California Bill Seeks to Help Disabled Veteran Business Owners
Jan. 19, 2006-- Disabled veteran business owners in California, including those who recently served in Afghanistan and Iraq, may soon have greater opportunity to bid for state contracts, as a new bill makes its way through Sacramento.
The State Assembly's Committee on Veterans Affairs voted 6-1 in favor of the bill authored by Speaker Pro Tem Leland Yee (D-San Francisco/Daly City), which would give qualified Disabled Veterans Business Enterprises (DVBEs) a 10% bid preference on state contracts.
Bid preferences that are given to small businesses have proven effective in increasing their ability to compete fairly for state contracts, Yee said in a written statement.
DVBEs have continuously fallen short of their current 3% participation goal, according to annual reports by the state Department of General Services.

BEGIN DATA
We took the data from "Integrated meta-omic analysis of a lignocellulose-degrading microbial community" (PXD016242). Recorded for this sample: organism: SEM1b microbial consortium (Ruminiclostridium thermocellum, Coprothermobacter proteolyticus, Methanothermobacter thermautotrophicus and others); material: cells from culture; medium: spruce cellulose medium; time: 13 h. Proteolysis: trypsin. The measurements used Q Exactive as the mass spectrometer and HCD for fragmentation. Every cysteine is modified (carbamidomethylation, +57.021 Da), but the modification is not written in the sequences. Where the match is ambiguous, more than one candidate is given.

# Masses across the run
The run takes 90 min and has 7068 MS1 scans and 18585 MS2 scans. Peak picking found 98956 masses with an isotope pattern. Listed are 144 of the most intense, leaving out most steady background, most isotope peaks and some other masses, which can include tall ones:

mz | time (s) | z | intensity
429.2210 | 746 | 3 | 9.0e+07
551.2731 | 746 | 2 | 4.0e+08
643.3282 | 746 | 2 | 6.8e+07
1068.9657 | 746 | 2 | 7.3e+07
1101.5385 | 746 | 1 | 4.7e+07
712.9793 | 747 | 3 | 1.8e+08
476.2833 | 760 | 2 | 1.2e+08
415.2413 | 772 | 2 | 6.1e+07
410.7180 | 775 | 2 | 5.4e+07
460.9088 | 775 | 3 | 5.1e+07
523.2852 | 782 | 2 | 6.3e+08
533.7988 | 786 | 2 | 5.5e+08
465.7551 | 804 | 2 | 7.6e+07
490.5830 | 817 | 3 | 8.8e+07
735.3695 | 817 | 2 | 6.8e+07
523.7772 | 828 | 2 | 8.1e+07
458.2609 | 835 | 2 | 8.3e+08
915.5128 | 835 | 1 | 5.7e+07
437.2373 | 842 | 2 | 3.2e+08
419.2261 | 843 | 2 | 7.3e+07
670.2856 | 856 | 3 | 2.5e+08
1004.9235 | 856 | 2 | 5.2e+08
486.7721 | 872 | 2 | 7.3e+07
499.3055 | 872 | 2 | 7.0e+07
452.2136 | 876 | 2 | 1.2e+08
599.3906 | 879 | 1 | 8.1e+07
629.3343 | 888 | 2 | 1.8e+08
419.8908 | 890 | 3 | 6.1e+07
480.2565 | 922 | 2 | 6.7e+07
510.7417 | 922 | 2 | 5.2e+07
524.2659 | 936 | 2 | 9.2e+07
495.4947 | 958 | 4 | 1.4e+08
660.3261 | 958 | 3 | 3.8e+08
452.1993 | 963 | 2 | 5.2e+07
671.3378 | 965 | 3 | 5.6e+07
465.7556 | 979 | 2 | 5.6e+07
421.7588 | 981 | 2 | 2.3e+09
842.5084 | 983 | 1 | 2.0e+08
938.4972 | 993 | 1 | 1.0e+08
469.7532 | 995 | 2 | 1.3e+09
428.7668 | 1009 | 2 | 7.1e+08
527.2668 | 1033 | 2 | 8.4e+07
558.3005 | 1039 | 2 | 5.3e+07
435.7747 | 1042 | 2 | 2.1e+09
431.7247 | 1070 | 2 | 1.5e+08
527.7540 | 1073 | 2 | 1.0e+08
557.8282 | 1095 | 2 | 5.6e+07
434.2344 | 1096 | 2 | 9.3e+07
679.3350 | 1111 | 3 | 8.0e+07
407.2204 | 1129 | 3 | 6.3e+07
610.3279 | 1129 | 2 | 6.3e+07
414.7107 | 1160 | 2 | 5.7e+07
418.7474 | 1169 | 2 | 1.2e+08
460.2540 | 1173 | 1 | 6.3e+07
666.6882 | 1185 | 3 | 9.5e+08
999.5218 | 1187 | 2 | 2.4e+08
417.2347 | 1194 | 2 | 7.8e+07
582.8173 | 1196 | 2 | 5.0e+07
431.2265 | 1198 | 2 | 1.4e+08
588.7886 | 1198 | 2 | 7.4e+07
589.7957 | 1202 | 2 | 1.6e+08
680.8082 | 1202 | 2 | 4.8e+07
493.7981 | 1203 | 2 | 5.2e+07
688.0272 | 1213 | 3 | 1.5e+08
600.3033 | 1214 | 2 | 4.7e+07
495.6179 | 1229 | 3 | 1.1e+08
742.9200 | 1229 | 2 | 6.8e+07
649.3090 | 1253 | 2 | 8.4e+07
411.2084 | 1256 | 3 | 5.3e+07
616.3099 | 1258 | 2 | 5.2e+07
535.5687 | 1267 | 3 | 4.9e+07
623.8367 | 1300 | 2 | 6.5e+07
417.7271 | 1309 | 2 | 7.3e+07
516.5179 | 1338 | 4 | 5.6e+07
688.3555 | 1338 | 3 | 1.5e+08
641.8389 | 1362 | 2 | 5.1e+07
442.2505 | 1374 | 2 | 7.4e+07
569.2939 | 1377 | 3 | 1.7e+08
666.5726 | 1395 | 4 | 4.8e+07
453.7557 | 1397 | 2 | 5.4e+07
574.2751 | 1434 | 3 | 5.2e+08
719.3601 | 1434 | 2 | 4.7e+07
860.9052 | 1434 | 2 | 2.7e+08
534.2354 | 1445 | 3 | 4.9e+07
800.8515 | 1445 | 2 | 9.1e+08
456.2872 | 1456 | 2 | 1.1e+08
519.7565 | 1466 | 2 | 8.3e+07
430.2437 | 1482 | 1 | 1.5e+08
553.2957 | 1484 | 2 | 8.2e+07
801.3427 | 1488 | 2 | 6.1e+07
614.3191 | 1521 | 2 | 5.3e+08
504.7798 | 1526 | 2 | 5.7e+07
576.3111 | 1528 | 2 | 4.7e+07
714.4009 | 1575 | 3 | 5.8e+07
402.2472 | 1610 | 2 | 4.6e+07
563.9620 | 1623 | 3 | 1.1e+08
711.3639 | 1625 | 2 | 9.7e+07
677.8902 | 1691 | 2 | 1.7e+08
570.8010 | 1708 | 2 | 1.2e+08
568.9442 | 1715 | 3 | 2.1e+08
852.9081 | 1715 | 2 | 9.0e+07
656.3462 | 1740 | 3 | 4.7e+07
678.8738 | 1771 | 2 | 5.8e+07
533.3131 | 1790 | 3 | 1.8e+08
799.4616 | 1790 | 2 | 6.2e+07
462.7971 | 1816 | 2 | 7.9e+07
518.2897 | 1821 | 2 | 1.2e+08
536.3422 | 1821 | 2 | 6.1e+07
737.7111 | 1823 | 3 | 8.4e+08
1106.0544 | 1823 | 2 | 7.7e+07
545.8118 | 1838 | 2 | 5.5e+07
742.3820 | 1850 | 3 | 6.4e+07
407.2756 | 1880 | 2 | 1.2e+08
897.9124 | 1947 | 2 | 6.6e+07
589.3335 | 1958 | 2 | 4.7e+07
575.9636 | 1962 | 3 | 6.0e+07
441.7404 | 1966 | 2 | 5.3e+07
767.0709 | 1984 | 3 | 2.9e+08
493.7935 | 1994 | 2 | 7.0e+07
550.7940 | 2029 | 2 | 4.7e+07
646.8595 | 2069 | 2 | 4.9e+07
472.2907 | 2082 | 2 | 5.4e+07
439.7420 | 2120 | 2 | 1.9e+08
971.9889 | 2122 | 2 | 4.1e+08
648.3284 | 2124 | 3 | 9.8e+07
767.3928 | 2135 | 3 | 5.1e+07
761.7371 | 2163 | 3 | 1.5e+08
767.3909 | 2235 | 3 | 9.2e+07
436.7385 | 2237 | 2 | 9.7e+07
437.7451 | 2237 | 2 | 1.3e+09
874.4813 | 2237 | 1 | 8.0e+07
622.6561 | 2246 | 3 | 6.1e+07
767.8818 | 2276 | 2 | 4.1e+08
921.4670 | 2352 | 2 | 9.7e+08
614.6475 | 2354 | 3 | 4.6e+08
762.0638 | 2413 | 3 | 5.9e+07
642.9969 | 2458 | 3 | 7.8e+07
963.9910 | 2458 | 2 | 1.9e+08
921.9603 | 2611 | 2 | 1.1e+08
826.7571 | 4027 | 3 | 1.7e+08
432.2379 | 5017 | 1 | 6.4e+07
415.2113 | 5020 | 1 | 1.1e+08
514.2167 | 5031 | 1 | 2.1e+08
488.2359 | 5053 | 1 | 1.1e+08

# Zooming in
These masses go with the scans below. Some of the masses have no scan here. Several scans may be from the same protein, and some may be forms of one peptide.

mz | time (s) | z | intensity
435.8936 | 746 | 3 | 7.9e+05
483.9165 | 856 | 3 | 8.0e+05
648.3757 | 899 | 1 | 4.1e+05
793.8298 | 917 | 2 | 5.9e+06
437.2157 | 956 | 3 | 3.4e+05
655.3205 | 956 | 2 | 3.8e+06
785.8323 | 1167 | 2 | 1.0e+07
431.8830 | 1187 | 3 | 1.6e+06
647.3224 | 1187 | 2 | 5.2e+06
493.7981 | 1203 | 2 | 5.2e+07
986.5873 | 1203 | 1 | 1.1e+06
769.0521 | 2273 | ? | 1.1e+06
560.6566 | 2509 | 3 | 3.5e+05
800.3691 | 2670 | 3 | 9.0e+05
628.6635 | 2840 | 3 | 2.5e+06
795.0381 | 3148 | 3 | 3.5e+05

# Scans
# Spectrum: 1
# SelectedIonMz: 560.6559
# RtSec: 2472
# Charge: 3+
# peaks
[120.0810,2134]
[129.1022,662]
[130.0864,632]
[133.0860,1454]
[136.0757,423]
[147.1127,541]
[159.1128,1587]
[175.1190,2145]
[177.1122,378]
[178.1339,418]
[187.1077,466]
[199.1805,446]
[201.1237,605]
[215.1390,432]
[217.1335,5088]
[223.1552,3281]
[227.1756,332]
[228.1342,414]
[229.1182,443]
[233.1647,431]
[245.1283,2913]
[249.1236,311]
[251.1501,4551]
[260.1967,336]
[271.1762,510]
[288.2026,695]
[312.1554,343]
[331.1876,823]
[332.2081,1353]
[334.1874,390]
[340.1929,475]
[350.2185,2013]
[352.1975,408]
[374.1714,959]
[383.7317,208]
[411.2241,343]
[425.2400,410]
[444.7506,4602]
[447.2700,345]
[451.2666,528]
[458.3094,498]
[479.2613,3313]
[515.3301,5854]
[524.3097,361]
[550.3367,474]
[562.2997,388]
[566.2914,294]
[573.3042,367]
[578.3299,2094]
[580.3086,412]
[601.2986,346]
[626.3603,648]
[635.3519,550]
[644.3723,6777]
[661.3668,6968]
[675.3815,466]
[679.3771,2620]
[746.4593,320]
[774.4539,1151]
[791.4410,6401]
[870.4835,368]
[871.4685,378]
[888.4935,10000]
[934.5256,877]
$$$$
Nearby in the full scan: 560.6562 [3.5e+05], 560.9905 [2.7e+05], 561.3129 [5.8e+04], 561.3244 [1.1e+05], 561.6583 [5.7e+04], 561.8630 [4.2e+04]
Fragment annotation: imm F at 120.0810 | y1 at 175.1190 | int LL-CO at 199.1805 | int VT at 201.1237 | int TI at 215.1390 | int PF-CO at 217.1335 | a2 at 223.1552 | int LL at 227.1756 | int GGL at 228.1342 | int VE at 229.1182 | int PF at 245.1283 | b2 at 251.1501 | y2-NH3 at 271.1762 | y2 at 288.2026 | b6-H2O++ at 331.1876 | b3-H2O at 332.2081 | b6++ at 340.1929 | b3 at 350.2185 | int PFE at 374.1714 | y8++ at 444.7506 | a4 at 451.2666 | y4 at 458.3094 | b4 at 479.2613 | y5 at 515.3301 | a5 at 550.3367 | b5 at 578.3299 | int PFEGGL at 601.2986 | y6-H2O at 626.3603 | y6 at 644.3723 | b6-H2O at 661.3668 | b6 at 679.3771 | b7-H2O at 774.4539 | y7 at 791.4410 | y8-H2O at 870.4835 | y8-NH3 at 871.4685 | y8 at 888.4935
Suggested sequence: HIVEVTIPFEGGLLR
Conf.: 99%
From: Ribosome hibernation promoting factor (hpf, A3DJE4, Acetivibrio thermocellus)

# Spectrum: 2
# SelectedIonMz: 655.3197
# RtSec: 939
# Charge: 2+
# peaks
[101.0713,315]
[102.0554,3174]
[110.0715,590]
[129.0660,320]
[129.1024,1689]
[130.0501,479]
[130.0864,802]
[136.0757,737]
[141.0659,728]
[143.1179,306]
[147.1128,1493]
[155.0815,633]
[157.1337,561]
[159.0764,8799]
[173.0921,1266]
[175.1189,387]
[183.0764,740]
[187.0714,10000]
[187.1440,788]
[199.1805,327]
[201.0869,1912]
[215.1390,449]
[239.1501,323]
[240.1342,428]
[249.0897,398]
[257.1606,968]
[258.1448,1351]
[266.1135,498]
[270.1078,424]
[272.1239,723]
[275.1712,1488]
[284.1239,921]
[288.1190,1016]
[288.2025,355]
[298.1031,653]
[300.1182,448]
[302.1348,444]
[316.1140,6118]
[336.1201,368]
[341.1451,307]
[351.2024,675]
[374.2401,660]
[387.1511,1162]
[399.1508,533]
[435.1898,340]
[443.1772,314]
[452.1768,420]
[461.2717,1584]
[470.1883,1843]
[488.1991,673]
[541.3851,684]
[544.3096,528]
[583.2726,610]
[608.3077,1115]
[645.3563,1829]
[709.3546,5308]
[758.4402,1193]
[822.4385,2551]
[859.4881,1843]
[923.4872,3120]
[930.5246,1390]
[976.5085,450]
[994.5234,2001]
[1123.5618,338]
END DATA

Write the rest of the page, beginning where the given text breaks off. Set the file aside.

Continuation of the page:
The existing law gives small businesses in general a 5% bid preference with state contracts. The new bill, which would raise the participation of DVBEs to 10%, aims to boost their competitiveness for state contracts for goods and services.
"Many veterans are finding it harder and harder to obtain decent-paying jobs, and thus decide to go into business to support their families," Sheryl Shaffer, chairwoman of the Veterans Employment Committee of San Mateo County, said in a statement. "This bill provides this opportunity."
This bill would be available to all disabled veterans in California, including veterans returning from recent deployments in Iraq and Afghanistan.
"The men and women in uniform who have been disabled in the course of their service to our country deserve some assistance in their transition to civilian business life," Yee said.
Currently, there are 827 certified DVBEs in the state of California.